I reached the top and passed one of the larger energy stations through - not noticed at that time - a large tent with “Kexchoklad” written all over it (I am told). The speaker called out my name as the leader of the 45k race but I did not pay any attention. Nor did I take any energy. What I needed I had on me in my vest and my next stop would be that finishing line. Especially when all I needed was to get down to the bottom of the valley.. or so I thought.
If there ever was a time I was somewhat demoralized during this race it was at this time. As I hoped after the top of the slope everything went downwards. Not too steep and not too technical - I could run even though I had to pace down occasionally because of a slightly cramping hamstring. Up to this point I had never expected to be able to win this race and I kept thinking that being second is good too, even third, even just finishing. But if they wanted to make it so it would surely cost them dearly.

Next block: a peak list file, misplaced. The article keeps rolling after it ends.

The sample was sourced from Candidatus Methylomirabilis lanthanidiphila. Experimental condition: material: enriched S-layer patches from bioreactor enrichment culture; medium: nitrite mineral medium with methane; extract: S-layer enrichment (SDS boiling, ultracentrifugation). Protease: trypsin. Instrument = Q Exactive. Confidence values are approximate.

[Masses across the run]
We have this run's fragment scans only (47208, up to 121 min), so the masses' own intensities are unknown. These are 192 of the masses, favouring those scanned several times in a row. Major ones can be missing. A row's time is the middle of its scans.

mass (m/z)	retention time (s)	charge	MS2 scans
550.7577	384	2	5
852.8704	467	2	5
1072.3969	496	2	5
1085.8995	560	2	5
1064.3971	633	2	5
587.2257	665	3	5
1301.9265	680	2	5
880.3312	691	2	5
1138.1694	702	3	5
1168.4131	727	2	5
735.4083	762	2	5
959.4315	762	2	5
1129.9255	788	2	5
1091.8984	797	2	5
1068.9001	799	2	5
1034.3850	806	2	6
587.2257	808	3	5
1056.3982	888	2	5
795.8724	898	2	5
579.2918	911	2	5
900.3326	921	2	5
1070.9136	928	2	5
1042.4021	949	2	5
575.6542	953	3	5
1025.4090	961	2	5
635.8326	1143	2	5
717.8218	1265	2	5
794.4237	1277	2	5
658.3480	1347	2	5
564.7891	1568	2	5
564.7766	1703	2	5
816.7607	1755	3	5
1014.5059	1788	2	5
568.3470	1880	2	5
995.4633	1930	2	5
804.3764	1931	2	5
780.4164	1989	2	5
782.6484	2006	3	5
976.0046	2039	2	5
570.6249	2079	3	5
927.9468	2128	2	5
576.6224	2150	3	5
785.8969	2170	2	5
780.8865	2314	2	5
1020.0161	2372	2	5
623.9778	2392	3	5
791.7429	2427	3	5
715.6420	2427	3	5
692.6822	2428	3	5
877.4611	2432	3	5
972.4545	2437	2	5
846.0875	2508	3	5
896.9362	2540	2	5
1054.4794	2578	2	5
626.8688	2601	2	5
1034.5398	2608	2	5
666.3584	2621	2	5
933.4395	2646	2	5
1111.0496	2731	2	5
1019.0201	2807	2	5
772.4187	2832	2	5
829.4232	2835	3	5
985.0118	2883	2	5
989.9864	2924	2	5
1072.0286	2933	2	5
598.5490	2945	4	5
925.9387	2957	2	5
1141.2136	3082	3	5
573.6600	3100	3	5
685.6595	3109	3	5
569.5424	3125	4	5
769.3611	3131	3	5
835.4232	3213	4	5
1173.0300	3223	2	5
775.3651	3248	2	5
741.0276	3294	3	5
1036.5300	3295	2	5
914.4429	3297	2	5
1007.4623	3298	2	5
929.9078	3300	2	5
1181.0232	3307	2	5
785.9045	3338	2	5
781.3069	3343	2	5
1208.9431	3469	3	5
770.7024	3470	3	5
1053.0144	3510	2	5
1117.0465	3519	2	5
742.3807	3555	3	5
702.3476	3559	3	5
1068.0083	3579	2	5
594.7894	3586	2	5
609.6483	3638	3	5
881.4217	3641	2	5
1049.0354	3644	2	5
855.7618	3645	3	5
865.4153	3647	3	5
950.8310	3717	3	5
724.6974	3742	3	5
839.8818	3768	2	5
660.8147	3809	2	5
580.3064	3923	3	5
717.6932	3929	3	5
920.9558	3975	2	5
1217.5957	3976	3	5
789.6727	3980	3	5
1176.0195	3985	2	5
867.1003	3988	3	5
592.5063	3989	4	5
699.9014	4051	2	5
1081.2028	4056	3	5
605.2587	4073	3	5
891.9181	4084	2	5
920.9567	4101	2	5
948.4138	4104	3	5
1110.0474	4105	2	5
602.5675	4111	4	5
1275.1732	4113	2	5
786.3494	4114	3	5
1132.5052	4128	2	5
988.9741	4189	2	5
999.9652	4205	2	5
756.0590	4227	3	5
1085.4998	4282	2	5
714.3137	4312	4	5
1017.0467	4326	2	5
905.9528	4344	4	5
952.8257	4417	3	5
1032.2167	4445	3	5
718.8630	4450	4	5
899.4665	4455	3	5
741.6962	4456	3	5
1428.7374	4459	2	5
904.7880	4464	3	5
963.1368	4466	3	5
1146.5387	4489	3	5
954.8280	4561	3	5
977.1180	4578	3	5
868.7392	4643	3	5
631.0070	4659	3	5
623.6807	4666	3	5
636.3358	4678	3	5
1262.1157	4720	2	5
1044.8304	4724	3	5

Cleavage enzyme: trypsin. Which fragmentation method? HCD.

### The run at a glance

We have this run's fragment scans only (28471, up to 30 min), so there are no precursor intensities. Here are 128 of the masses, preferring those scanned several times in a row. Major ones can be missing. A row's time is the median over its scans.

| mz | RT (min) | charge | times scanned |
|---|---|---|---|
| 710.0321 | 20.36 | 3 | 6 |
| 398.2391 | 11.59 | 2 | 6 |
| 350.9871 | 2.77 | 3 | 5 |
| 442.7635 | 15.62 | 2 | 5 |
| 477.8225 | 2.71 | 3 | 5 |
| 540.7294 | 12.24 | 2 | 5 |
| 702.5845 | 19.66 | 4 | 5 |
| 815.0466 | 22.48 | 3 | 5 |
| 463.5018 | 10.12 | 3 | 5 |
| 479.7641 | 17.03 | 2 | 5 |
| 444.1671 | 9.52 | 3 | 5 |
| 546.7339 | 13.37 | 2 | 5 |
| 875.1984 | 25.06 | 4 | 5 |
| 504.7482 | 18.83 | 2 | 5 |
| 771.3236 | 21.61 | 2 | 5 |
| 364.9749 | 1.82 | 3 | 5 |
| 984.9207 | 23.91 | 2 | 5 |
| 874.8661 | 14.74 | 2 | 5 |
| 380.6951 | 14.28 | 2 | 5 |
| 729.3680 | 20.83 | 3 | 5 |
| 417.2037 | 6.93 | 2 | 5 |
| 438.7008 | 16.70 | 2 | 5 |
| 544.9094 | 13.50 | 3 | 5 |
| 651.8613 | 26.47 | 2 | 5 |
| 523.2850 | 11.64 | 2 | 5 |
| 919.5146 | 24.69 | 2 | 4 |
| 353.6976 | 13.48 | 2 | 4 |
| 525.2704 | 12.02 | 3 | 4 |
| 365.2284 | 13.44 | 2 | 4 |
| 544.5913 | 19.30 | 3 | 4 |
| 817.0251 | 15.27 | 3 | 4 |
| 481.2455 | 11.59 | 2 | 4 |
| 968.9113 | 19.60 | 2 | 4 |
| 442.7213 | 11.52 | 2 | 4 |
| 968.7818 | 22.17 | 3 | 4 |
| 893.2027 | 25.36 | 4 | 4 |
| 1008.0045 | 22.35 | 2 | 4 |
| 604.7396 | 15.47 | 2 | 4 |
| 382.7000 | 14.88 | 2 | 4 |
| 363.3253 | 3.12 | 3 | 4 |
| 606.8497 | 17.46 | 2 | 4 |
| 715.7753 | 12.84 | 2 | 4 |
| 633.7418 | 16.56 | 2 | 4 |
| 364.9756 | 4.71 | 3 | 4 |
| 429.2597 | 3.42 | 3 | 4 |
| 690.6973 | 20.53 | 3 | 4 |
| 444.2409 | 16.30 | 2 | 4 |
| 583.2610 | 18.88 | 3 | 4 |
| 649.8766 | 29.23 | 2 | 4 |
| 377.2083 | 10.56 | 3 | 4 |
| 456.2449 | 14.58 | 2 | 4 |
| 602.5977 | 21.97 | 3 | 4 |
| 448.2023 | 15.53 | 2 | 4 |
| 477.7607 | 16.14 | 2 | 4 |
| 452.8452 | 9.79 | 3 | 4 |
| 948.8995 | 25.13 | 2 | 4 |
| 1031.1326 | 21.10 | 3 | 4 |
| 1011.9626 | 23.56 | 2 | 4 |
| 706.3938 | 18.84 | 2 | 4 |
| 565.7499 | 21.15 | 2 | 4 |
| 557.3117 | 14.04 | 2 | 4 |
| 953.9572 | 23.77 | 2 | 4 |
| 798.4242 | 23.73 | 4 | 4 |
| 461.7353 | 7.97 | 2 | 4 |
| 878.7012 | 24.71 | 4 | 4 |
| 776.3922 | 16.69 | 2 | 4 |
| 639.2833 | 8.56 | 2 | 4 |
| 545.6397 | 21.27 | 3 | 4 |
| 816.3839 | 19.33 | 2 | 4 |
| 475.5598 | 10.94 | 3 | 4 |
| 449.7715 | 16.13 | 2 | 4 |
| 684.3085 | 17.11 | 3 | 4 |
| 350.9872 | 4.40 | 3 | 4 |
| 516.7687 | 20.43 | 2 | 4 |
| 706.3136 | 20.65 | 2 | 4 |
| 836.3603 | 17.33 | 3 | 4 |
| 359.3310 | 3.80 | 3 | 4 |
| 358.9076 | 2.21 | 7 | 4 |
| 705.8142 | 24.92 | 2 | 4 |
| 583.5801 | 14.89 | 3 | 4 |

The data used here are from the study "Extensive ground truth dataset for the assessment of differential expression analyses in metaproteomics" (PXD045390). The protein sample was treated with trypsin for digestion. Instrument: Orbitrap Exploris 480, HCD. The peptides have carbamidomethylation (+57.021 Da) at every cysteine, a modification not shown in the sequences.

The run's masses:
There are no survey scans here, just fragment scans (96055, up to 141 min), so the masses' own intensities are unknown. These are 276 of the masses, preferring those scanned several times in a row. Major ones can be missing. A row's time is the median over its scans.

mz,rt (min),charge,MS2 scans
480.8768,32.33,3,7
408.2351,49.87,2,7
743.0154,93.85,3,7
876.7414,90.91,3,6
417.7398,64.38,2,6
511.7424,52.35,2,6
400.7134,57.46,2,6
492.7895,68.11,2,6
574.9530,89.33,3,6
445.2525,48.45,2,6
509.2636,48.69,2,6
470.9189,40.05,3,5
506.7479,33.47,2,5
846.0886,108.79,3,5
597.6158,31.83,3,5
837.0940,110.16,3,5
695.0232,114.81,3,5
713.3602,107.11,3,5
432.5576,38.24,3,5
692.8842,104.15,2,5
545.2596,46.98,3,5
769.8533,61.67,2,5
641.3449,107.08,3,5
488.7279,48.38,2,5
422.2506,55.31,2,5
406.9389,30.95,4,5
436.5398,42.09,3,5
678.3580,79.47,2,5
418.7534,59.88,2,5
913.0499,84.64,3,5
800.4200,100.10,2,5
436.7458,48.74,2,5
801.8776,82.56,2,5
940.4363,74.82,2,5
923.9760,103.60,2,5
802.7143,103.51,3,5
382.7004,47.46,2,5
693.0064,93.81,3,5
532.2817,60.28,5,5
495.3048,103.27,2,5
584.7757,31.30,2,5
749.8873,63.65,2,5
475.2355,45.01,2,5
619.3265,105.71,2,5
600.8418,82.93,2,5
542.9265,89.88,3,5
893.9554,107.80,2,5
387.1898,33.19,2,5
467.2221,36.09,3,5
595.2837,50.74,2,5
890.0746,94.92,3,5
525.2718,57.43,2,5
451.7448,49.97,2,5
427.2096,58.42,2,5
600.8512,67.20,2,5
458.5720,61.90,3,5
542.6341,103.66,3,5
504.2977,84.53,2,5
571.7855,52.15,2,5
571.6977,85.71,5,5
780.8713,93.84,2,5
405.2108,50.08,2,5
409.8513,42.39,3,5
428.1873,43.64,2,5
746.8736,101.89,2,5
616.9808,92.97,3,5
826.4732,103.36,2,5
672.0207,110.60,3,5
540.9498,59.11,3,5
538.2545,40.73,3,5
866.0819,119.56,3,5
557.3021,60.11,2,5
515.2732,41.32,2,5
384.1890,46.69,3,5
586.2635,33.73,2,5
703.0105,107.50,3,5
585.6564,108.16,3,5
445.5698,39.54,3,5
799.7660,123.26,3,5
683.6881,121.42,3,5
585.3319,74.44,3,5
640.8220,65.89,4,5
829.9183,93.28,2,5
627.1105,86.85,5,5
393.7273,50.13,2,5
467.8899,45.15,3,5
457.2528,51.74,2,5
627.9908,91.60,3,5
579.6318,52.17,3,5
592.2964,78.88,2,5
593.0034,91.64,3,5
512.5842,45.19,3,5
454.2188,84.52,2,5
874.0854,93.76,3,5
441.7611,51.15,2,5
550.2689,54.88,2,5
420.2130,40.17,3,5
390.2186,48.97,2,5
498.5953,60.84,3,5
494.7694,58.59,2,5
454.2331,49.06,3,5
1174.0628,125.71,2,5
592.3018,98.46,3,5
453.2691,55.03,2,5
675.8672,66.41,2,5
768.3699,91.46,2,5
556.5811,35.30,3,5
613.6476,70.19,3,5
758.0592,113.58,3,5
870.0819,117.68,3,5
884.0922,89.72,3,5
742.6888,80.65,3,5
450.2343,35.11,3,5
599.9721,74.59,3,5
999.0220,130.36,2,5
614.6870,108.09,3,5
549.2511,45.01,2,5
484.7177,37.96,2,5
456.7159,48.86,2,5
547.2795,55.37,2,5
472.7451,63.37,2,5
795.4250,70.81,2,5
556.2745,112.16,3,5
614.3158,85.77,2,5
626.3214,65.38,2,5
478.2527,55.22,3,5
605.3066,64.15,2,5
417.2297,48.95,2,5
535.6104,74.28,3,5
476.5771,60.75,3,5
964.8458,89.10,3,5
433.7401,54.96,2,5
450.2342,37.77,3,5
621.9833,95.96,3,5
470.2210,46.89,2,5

Around kilometre 37 the other shoe dropped. The course went up hill again. I remember thinking that it could not possible be more than a few hundred metres since we have not lost that much altitude from the previous ascent. Slugging away on a stony, technical, ascent going on forever I had to make a short pit stop around kilometre 39 and walk for a few metres. Everything was cramping, my energy levels were at an all time low it felt. I decided to eat everything and anything I had on me. Two gels, 250ml of water and two cups of an unknown energy drink hoping it would give me some energy to finish this race.
My buffet of sugar seemed to have an effect even though I would run the last 6k with half a Snickers bar in my hand. I managed to get to the top after 150a.m over 3k increasing incline.
Going slightly downhill between kilometre 40-42 felt like heaven in comparison to the hell I had just been through. However, although the course was relatively flat there were just so many treacherous rocks to stumble on. In my mind - at this time - the smallest rocks were enormous and getting bigger.